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Prioritizing Values

Thursday, October 22, 2009 Leave a Comment

One of the most useful exercises we did at our annual retreat was creating individual lists of core values in order of importance, and then comparing and quantitatively analyzing those lists. Why the italics for in order of importance?

Because the results were truly eye-opening. Previously, when we had talked about our values, we had done so in a way that assumed they were of equal importance. I didn't ask if developing multi-faceted theatre artists was a more important value than long term collaboration, because I didn't think prioritzing values mattered.

It is, of course, essential, because different values can come into direct conflict with each other. An example is the current uproar over the casting of a hearing actor in a deaf and mute role in New York Theatre Workshop and The Acting Company's The Heart Is A Lonely Hunter. For an excellent analysis of this debate, check out Leonard Jacob's take at the Clyde Fitch Report.

Be sure to read the comments section for a perfect example of core values in conflict. If you value aesthetic excellence more than inclusiveness, you are likely to side with those who support NYTW's casting choice. Is it more important to take advantage of opportunities to cast deaf actors and have their experience represented directly on stage; or is it more important to cast the best actor?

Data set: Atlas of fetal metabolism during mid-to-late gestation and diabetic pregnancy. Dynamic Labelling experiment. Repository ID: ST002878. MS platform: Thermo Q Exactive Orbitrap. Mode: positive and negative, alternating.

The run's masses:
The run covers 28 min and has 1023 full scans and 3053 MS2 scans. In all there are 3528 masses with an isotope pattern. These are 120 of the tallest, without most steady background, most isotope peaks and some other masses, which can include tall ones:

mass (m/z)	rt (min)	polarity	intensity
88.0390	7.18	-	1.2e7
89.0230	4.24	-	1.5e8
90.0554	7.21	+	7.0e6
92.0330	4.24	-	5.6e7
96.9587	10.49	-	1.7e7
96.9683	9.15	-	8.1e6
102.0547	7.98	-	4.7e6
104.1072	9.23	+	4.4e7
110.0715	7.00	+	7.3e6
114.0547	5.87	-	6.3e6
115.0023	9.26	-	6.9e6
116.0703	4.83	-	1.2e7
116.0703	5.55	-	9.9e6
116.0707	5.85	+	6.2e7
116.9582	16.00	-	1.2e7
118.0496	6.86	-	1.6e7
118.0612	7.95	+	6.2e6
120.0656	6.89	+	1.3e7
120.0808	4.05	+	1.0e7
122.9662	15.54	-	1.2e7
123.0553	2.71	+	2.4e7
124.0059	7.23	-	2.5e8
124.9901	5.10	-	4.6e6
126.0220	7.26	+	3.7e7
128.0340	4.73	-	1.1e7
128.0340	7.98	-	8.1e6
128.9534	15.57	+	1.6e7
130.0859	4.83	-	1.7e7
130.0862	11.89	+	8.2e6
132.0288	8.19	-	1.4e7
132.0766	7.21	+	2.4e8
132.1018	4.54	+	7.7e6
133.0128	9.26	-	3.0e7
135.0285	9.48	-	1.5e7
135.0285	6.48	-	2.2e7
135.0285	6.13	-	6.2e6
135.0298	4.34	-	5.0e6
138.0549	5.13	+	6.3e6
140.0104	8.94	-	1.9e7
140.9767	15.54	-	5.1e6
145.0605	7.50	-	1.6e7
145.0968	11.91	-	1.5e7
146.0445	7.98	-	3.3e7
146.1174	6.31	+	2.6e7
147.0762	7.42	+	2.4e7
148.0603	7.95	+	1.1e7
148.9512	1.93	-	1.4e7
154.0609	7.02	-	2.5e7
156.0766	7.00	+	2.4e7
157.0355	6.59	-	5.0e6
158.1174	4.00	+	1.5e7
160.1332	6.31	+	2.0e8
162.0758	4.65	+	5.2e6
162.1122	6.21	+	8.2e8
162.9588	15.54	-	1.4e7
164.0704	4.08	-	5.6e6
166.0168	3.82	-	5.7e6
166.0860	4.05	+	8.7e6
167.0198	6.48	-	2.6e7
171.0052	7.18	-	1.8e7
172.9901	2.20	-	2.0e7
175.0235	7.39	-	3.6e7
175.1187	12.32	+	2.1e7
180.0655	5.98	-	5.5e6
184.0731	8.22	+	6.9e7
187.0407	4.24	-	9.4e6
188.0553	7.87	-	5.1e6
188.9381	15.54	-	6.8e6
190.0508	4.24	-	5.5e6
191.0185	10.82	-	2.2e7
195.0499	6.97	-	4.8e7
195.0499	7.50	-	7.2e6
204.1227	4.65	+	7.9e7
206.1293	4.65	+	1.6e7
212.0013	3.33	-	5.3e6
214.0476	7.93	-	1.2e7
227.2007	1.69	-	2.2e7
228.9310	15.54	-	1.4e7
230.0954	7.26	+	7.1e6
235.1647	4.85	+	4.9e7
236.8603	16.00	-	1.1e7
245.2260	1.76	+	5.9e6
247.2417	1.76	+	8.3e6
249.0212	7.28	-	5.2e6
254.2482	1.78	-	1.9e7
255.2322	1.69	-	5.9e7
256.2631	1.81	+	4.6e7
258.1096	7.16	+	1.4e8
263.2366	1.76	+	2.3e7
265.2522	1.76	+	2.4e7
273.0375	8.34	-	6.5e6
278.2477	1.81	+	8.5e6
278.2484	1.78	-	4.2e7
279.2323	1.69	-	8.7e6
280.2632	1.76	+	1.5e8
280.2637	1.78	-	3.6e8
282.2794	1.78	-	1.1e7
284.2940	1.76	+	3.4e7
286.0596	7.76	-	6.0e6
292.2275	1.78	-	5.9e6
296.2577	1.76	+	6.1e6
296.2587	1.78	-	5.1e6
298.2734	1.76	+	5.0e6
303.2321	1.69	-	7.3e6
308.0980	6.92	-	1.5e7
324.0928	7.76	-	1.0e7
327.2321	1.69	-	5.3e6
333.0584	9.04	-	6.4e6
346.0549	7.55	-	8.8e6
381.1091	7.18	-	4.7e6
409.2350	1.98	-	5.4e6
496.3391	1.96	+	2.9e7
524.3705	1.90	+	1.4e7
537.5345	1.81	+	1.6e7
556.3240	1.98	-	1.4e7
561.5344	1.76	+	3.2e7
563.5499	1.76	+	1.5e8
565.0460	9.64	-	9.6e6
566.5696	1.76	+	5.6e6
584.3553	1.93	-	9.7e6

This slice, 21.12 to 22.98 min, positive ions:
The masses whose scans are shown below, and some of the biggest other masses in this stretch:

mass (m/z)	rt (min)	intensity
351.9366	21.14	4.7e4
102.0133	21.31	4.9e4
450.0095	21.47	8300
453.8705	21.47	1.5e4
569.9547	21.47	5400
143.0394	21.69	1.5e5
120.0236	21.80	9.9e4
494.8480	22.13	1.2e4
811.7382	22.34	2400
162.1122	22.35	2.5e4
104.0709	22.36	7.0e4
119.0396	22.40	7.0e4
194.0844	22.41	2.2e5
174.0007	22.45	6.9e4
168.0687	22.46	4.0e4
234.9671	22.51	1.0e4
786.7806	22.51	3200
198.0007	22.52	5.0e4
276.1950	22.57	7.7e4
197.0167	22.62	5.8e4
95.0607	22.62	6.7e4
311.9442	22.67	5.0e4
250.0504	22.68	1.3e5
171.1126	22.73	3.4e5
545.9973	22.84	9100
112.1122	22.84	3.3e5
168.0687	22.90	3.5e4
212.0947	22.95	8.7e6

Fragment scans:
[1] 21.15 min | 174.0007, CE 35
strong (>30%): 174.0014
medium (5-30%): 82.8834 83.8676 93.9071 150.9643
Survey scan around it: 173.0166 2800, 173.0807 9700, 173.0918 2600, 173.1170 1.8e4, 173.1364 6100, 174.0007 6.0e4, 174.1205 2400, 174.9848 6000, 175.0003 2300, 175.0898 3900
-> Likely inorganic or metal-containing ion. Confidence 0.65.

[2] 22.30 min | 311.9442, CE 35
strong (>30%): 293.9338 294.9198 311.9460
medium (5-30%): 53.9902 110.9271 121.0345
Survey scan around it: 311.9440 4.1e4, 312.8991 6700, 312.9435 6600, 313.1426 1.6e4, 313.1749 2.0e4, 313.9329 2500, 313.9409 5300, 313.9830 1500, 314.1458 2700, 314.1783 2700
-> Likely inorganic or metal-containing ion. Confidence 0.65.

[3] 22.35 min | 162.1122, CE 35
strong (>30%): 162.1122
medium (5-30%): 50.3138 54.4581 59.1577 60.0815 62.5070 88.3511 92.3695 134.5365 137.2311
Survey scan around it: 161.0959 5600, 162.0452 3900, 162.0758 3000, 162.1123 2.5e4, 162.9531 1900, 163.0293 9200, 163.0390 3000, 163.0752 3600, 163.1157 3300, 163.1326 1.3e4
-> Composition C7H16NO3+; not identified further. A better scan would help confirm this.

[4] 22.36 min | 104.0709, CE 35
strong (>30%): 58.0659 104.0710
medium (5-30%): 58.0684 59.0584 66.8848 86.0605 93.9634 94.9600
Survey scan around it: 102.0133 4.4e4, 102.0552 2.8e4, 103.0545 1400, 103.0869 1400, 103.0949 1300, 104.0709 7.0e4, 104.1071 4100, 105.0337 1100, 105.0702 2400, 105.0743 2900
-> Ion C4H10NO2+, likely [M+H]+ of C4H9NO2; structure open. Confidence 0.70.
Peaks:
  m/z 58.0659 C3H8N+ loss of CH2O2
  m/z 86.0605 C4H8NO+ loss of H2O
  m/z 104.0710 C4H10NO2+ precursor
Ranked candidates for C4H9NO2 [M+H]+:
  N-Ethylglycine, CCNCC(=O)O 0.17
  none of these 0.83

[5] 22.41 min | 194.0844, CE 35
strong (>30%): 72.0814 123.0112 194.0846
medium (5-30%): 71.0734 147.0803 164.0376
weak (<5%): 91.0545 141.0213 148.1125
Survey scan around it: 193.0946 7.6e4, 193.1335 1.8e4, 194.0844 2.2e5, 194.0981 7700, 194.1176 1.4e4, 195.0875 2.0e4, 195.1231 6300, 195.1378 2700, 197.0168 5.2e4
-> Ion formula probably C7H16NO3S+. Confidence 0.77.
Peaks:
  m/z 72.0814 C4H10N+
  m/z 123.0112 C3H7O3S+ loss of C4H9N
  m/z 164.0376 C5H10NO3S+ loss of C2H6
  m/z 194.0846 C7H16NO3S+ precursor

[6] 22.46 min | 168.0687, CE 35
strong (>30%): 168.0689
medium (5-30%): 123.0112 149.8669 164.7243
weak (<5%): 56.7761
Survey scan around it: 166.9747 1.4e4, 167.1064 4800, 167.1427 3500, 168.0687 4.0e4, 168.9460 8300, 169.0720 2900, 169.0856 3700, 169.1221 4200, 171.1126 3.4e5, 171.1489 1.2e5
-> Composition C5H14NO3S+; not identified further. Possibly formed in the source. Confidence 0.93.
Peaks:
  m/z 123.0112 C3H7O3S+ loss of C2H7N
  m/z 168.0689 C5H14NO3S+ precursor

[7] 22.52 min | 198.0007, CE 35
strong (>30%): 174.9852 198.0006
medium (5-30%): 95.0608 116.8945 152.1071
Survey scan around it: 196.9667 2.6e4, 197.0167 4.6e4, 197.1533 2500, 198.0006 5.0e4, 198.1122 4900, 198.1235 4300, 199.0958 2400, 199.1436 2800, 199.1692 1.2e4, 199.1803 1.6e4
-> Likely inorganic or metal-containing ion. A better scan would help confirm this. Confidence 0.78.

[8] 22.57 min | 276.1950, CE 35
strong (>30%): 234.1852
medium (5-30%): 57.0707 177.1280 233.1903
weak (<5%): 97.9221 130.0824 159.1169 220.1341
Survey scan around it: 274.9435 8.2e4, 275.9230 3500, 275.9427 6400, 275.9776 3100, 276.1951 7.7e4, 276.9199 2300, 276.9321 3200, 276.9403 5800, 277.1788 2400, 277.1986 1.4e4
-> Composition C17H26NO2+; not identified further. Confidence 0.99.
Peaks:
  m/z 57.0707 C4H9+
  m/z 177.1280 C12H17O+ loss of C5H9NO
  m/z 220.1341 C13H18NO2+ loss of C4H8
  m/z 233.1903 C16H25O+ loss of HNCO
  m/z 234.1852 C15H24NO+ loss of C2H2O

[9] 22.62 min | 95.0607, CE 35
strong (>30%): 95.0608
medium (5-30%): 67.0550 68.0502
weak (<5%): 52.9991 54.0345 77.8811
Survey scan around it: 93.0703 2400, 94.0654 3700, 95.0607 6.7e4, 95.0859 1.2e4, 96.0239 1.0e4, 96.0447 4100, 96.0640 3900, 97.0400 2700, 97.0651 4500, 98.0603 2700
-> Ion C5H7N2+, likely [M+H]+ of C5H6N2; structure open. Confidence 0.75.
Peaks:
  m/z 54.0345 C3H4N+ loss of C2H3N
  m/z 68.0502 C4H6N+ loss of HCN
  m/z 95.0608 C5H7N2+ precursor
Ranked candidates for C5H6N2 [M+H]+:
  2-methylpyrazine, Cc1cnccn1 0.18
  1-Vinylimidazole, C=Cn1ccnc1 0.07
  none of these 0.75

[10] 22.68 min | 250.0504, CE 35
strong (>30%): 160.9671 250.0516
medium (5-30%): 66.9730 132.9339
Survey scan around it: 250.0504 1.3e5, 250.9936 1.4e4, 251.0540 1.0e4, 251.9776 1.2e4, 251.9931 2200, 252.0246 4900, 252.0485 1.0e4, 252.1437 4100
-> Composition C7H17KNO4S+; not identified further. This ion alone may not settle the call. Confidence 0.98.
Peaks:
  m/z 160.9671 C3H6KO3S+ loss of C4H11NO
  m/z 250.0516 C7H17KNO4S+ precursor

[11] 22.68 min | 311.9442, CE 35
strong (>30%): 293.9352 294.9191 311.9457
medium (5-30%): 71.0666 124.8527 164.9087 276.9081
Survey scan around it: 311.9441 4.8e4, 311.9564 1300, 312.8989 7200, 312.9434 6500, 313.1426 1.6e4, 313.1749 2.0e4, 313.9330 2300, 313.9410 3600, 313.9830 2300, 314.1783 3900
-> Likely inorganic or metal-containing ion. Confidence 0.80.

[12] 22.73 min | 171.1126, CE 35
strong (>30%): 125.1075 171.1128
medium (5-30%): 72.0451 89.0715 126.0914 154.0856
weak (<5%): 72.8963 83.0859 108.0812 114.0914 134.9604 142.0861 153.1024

The debate is more complex than that, and without knowing the casting process or the core values of the companies involved, I'm hesitant to take sides. But this is exactly the situation where a clear priority of values could help explain difficult decisions to your stake holders.

That is, of course, if you value transparency. And now it's my turn to own up to the fact that this particular post is housed in glass, as Flux is not quite ready to share the fruits of our core value labors. We're hoping to have something to share by January 1st.

When that happens, it will be our responsibility to explain those values in clear language, prioritizing them as best we can, while being realistic with ourselves about the complexity that plagues every decision in a field where resources are scarce, time limited, and outcomes, uncertain.

That said, one of the lessons of our retreat was that it isn't enough to know your core values; you also have to clearly prioritize them to be ready for when the difficult decisions come.

Does anyone know any companies who could serve as models in this regard?

1 comments »

  • William said:  

    Brother,we've done it here at Touchstone. We kept them down to less than seven or so values, did it on butcher paper, prioritized by voting. There's one more step, I'd think, that it sounds like you're doing and that we haven't done. You're holding on to them and soaking them into the culture of the Company. We saw our values as a moment in time, understood that it was an evolving view. They helped us with long range planning, and then we'll return to them perhaps once a year to see if they still hold up.

    Here's a value question. Do you hold to your values priority list if the personnel change and because of this priorities change?